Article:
Add to that another subtle reminder during the meeting that city elected officials are more interested in accruing credit to themselves than serving people. The engineering monthly report briefly mentioned the 2022 Citywide Improvements Project as bring half complete, and a major part of it begins construction this week. This is the formal name for slush fund spending by the five district councilors within their districts, as recommended by them, as well as general projects across the city on behalf of the two at-large councilors. Creating this $1.7 million pot for councilors to dole out at their pleasure allows them to brag to constituents how they personally delivered certain items.


Fortune has shined on the 2022 version, as revealed earlier in the meeting when the Council approved a change order to add projects because the original list costs had come in way under, so it added $365,500 more of these (and there’s still about $60,000 left in the second phase unallocated). Which sets up another way of looking at the SporTran cut issue: with their desired projects all funded and money left over almost equaling the proposed cut, they could blow that on more pork or keep their SporTran contribution whole. Guess what they chose?

These types of comparisons often draw, particularly from one councilor, an entirely disingenuous complaint that one is an operating expense and the other a capital item, as if when the city incurs debt – and as the engineering report reminded, just its current projects put the city on the hook for just over $100 million, most of which is debt-fueled and as much as the city’s entire debt in 2005 or more than twice the total debt today of Lake Charles – this makes its one-time uses unimpeachable and out of bounds for criticism relative to ongoing expenses. This view tries to hide the fact that the money for debt didn’t fall from the sky or came hot off a city printing press – it comes from, now and in the future, city revenues that could be allocated for all sorts of other things, such as mass transit. In 2022 alone, Bossier City – excluding on debt for the enterprise functions of water and sewerage – will have paid back, out of current revenues, $21 million in debt due and interest on the rest leaving through 2046 nearly $550 million to go.

The $400,000 in question represents about two percent of that. Recognize that a good chunk of the over $200 million in non-enterprise debt is sunk into, yes, monuments of various types built in the last quarter-century: a money-losing arena (whose typical annual losses are about the size of the proposed cut), a high-tech office building, a parking garage for a landlord that went into receivership, and the carriageway to no place jonesing for a statue. With the partial exception of the last named, city government didn’t need to build any of these and all could have been built by the private sector had politician egos been removed from the equation.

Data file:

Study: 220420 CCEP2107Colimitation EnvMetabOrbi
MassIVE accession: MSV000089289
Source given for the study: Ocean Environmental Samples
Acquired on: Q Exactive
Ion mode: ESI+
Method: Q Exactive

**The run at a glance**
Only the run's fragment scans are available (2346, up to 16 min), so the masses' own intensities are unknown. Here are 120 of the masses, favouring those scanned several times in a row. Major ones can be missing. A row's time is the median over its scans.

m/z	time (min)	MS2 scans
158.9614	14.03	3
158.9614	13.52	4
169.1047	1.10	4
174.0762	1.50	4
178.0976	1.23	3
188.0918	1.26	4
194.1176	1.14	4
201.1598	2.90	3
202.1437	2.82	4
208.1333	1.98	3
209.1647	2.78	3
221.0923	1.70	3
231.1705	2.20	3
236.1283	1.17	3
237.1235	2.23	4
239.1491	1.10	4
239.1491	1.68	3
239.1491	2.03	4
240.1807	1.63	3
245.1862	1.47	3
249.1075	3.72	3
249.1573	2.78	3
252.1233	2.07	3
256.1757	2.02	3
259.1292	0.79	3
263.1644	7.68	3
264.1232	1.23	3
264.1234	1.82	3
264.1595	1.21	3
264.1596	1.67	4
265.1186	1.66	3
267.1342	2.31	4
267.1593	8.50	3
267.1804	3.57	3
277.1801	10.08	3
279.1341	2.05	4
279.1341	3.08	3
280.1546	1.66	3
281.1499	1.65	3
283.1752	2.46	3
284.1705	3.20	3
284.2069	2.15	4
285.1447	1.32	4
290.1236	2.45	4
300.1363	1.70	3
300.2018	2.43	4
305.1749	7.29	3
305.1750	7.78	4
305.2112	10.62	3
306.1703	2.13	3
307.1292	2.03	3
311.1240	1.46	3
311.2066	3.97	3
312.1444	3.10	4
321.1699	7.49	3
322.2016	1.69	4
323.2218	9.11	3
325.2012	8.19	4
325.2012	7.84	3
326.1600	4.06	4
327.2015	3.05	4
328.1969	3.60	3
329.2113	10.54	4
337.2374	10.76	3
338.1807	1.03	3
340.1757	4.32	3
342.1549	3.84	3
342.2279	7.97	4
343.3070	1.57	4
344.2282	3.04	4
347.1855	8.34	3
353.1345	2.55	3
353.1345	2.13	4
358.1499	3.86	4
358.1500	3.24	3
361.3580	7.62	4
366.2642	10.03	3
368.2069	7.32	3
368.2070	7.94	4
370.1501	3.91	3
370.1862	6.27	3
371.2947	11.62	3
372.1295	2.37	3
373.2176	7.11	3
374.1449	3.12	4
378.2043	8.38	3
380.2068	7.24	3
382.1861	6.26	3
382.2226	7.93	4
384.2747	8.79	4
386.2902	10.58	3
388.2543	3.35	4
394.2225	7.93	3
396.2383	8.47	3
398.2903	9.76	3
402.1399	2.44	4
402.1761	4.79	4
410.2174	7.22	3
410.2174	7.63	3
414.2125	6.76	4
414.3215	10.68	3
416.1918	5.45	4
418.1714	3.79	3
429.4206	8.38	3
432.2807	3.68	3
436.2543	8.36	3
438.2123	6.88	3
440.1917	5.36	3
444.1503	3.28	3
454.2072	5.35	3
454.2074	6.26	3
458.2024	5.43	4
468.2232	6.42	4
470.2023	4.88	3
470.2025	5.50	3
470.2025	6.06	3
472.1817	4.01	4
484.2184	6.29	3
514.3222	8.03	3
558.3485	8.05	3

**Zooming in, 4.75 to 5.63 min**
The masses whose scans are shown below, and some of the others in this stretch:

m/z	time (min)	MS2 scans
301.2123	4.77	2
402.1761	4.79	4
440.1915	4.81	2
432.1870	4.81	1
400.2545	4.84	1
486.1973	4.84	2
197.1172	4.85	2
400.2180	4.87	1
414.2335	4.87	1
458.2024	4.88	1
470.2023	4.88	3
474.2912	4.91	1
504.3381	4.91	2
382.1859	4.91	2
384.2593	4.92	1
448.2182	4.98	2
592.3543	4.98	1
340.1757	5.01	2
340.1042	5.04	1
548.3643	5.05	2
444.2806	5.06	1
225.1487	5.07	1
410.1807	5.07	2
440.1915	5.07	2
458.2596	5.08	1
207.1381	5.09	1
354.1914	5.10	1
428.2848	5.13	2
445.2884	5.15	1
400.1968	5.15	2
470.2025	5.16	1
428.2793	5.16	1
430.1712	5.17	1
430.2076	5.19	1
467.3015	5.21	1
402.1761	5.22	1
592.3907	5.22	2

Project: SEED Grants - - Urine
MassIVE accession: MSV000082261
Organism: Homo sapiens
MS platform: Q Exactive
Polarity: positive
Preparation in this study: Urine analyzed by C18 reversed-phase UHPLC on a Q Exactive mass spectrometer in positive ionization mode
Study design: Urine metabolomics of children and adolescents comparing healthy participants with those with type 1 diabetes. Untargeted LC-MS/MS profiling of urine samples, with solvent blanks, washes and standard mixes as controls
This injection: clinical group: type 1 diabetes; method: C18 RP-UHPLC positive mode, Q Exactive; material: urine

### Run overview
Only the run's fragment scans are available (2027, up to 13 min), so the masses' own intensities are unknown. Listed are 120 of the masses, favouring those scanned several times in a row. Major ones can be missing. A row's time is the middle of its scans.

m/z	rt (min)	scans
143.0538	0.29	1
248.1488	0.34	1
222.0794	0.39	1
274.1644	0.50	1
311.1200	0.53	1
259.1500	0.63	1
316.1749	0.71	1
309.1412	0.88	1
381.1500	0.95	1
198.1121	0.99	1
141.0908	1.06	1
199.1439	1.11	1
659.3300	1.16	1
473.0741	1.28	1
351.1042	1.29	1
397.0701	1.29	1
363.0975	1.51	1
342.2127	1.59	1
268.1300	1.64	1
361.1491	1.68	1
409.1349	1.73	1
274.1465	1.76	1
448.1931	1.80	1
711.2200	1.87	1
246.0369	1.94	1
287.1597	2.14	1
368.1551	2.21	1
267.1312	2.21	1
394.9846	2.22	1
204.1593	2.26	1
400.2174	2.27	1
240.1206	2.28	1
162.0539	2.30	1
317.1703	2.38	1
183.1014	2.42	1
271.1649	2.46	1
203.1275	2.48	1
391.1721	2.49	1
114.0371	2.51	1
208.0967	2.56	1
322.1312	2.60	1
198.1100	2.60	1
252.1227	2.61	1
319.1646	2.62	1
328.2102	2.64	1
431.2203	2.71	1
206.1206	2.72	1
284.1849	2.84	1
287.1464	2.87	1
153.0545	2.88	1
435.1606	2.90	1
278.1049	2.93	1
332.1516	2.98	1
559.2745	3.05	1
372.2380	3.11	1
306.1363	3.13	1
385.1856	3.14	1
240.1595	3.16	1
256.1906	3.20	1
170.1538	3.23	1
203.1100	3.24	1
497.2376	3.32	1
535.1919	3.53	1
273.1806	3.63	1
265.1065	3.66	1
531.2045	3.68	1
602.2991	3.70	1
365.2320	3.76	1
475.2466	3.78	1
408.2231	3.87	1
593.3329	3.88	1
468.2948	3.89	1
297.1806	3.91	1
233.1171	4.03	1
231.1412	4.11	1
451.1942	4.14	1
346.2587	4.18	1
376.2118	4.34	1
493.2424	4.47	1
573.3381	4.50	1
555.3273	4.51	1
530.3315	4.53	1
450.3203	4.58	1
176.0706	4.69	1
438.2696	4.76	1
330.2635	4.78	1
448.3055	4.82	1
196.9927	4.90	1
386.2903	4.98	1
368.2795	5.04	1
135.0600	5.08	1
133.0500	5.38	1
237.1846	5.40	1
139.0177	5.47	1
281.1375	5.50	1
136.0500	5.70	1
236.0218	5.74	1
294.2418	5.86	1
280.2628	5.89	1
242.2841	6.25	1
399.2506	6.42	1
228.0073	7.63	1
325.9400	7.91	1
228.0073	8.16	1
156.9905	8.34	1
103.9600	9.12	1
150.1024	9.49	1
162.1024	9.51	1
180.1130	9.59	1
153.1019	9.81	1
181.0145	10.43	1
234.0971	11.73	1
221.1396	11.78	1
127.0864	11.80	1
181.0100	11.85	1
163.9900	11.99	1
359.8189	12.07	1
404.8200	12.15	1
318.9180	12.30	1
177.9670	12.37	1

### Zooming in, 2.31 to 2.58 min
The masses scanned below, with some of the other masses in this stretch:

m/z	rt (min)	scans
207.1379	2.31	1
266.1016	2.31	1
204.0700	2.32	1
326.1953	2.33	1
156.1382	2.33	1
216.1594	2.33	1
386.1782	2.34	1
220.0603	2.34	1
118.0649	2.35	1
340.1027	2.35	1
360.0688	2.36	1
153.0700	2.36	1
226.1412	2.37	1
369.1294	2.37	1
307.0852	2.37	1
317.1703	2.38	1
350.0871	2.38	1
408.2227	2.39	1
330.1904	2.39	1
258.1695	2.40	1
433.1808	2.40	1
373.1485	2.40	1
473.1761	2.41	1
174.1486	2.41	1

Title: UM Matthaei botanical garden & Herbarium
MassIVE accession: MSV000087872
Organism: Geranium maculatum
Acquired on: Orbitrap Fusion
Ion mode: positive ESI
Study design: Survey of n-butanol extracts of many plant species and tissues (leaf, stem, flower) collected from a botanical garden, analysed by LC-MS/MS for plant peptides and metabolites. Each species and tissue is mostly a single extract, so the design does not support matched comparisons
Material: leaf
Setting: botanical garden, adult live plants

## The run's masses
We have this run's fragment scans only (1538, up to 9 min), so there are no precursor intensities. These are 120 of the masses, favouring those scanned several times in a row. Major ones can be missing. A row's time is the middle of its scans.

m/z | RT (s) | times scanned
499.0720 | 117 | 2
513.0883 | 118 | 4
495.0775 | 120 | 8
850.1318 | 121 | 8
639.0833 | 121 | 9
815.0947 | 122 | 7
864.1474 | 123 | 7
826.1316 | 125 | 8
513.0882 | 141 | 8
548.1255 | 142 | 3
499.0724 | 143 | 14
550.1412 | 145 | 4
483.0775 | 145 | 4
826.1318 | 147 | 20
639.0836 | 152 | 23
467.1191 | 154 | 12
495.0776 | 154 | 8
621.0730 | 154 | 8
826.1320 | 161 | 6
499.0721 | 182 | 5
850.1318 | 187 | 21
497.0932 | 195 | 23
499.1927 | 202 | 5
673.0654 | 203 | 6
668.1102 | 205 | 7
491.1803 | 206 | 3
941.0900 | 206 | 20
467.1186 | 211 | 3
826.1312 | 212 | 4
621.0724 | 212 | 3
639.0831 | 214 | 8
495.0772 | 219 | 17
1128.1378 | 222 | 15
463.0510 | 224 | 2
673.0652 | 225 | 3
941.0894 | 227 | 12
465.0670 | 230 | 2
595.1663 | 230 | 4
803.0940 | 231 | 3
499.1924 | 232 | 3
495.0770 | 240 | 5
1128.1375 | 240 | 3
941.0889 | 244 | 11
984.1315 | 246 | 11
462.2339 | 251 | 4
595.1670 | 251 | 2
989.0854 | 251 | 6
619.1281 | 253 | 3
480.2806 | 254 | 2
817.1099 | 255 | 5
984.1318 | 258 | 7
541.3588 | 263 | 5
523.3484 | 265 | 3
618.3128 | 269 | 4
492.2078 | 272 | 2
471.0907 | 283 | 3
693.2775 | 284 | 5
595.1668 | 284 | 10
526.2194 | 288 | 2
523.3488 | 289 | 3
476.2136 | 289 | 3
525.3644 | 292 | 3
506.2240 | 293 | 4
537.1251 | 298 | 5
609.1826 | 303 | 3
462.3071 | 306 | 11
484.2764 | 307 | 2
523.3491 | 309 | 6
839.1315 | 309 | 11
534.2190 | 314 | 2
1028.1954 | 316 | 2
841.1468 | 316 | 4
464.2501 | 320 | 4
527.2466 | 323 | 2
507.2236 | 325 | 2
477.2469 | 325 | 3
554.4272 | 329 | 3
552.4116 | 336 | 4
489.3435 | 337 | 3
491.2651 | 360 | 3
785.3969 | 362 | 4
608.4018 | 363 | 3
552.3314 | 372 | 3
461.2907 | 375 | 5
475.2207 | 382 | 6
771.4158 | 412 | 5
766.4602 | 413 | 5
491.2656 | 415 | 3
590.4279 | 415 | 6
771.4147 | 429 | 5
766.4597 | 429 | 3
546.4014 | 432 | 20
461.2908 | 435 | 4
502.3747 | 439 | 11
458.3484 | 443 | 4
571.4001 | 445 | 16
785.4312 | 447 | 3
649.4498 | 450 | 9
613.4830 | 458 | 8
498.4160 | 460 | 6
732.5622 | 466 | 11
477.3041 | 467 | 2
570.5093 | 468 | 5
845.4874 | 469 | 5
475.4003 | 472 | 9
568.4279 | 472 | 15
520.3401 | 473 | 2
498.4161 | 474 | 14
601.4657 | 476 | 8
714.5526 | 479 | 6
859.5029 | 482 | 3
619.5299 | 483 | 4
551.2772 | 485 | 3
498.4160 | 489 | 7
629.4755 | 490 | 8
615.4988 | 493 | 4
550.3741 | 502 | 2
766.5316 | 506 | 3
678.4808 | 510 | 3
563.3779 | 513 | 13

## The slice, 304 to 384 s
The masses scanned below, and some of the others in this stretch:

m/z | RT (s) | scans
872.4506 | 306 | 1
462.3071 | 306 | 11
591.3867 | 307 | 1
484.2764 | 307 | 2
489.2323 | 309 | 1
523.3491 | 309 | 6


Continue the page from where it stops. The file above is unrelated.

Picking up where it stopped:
So, the statue question is but a small reminder of how Bossier City’s elected officials in this period – throughout which Darby and Democrat Councilor Bubba Williams served in its entirety and Montgomery most of it – utterly failed the citizenry because they built these monuments to their egos while needlessly mortgaging to the hilt the public’s future. It is an entirely consistent part of their reckless behavior which now beggars the citizenry, whether that manifests itself in an inability to offer permanent pay raises to many city employees, allocating parks and recreation services to the highest out-of-town bidders that freezes out residents, not offering rate relief for higher-than-typical property taxes, or chiseling SporTran riders and especially the most vulnerable of the lot.

And now comes the most ludicrous part of all. Chandler and Darby are out there talking about having to make spending choices with the implication SporTran services have to go onto the chopping block – when the city has $78 million more in its coffers than it expected at this time last year. With that largesse, it would be great if the city began paying off early part of the hundreds of millions it owes, which would reduce interest costs, which would carve out more money to keep SporTran service at full strength.

Or, they simply could use a tiny portion of the bonus for that purpose. After all, Chandler himself said the city was in excellent fiscal shape, and it’s not like it spending for a new service. However, that possibility shouldn’t distract every city resident from the crucial question at hand: why are Chandler and councilors so eager to spend $330,000 on an idol while begrudging those without independent means of transportation $400,000 for mass transit they already access?

Statues are tumbling lots of places; this one shouldn’t see the light of day. If Chandler doesn’t do this on his own by cancelling the bid, the Council needs to reject it and reapportion the funds to other more helpful beautification efforts like planting a few trees, shrubs, and other flowering plants. And it needs to leave the SportTran budget lightly molested, if not increased in response to encouraging statistics about steadily increasing ridership, especially in a manner to help out more vulnerable citizens.

Whether this happens depends on how well old dogs learn new tricks. It might be a hard sell to those councilors so used to pointing at various baubles while puffing out their chests and telling the world how they did that with other people’s money that they now have difficulty in remembering they are there to serve the people’s needs, not themselves or special interests.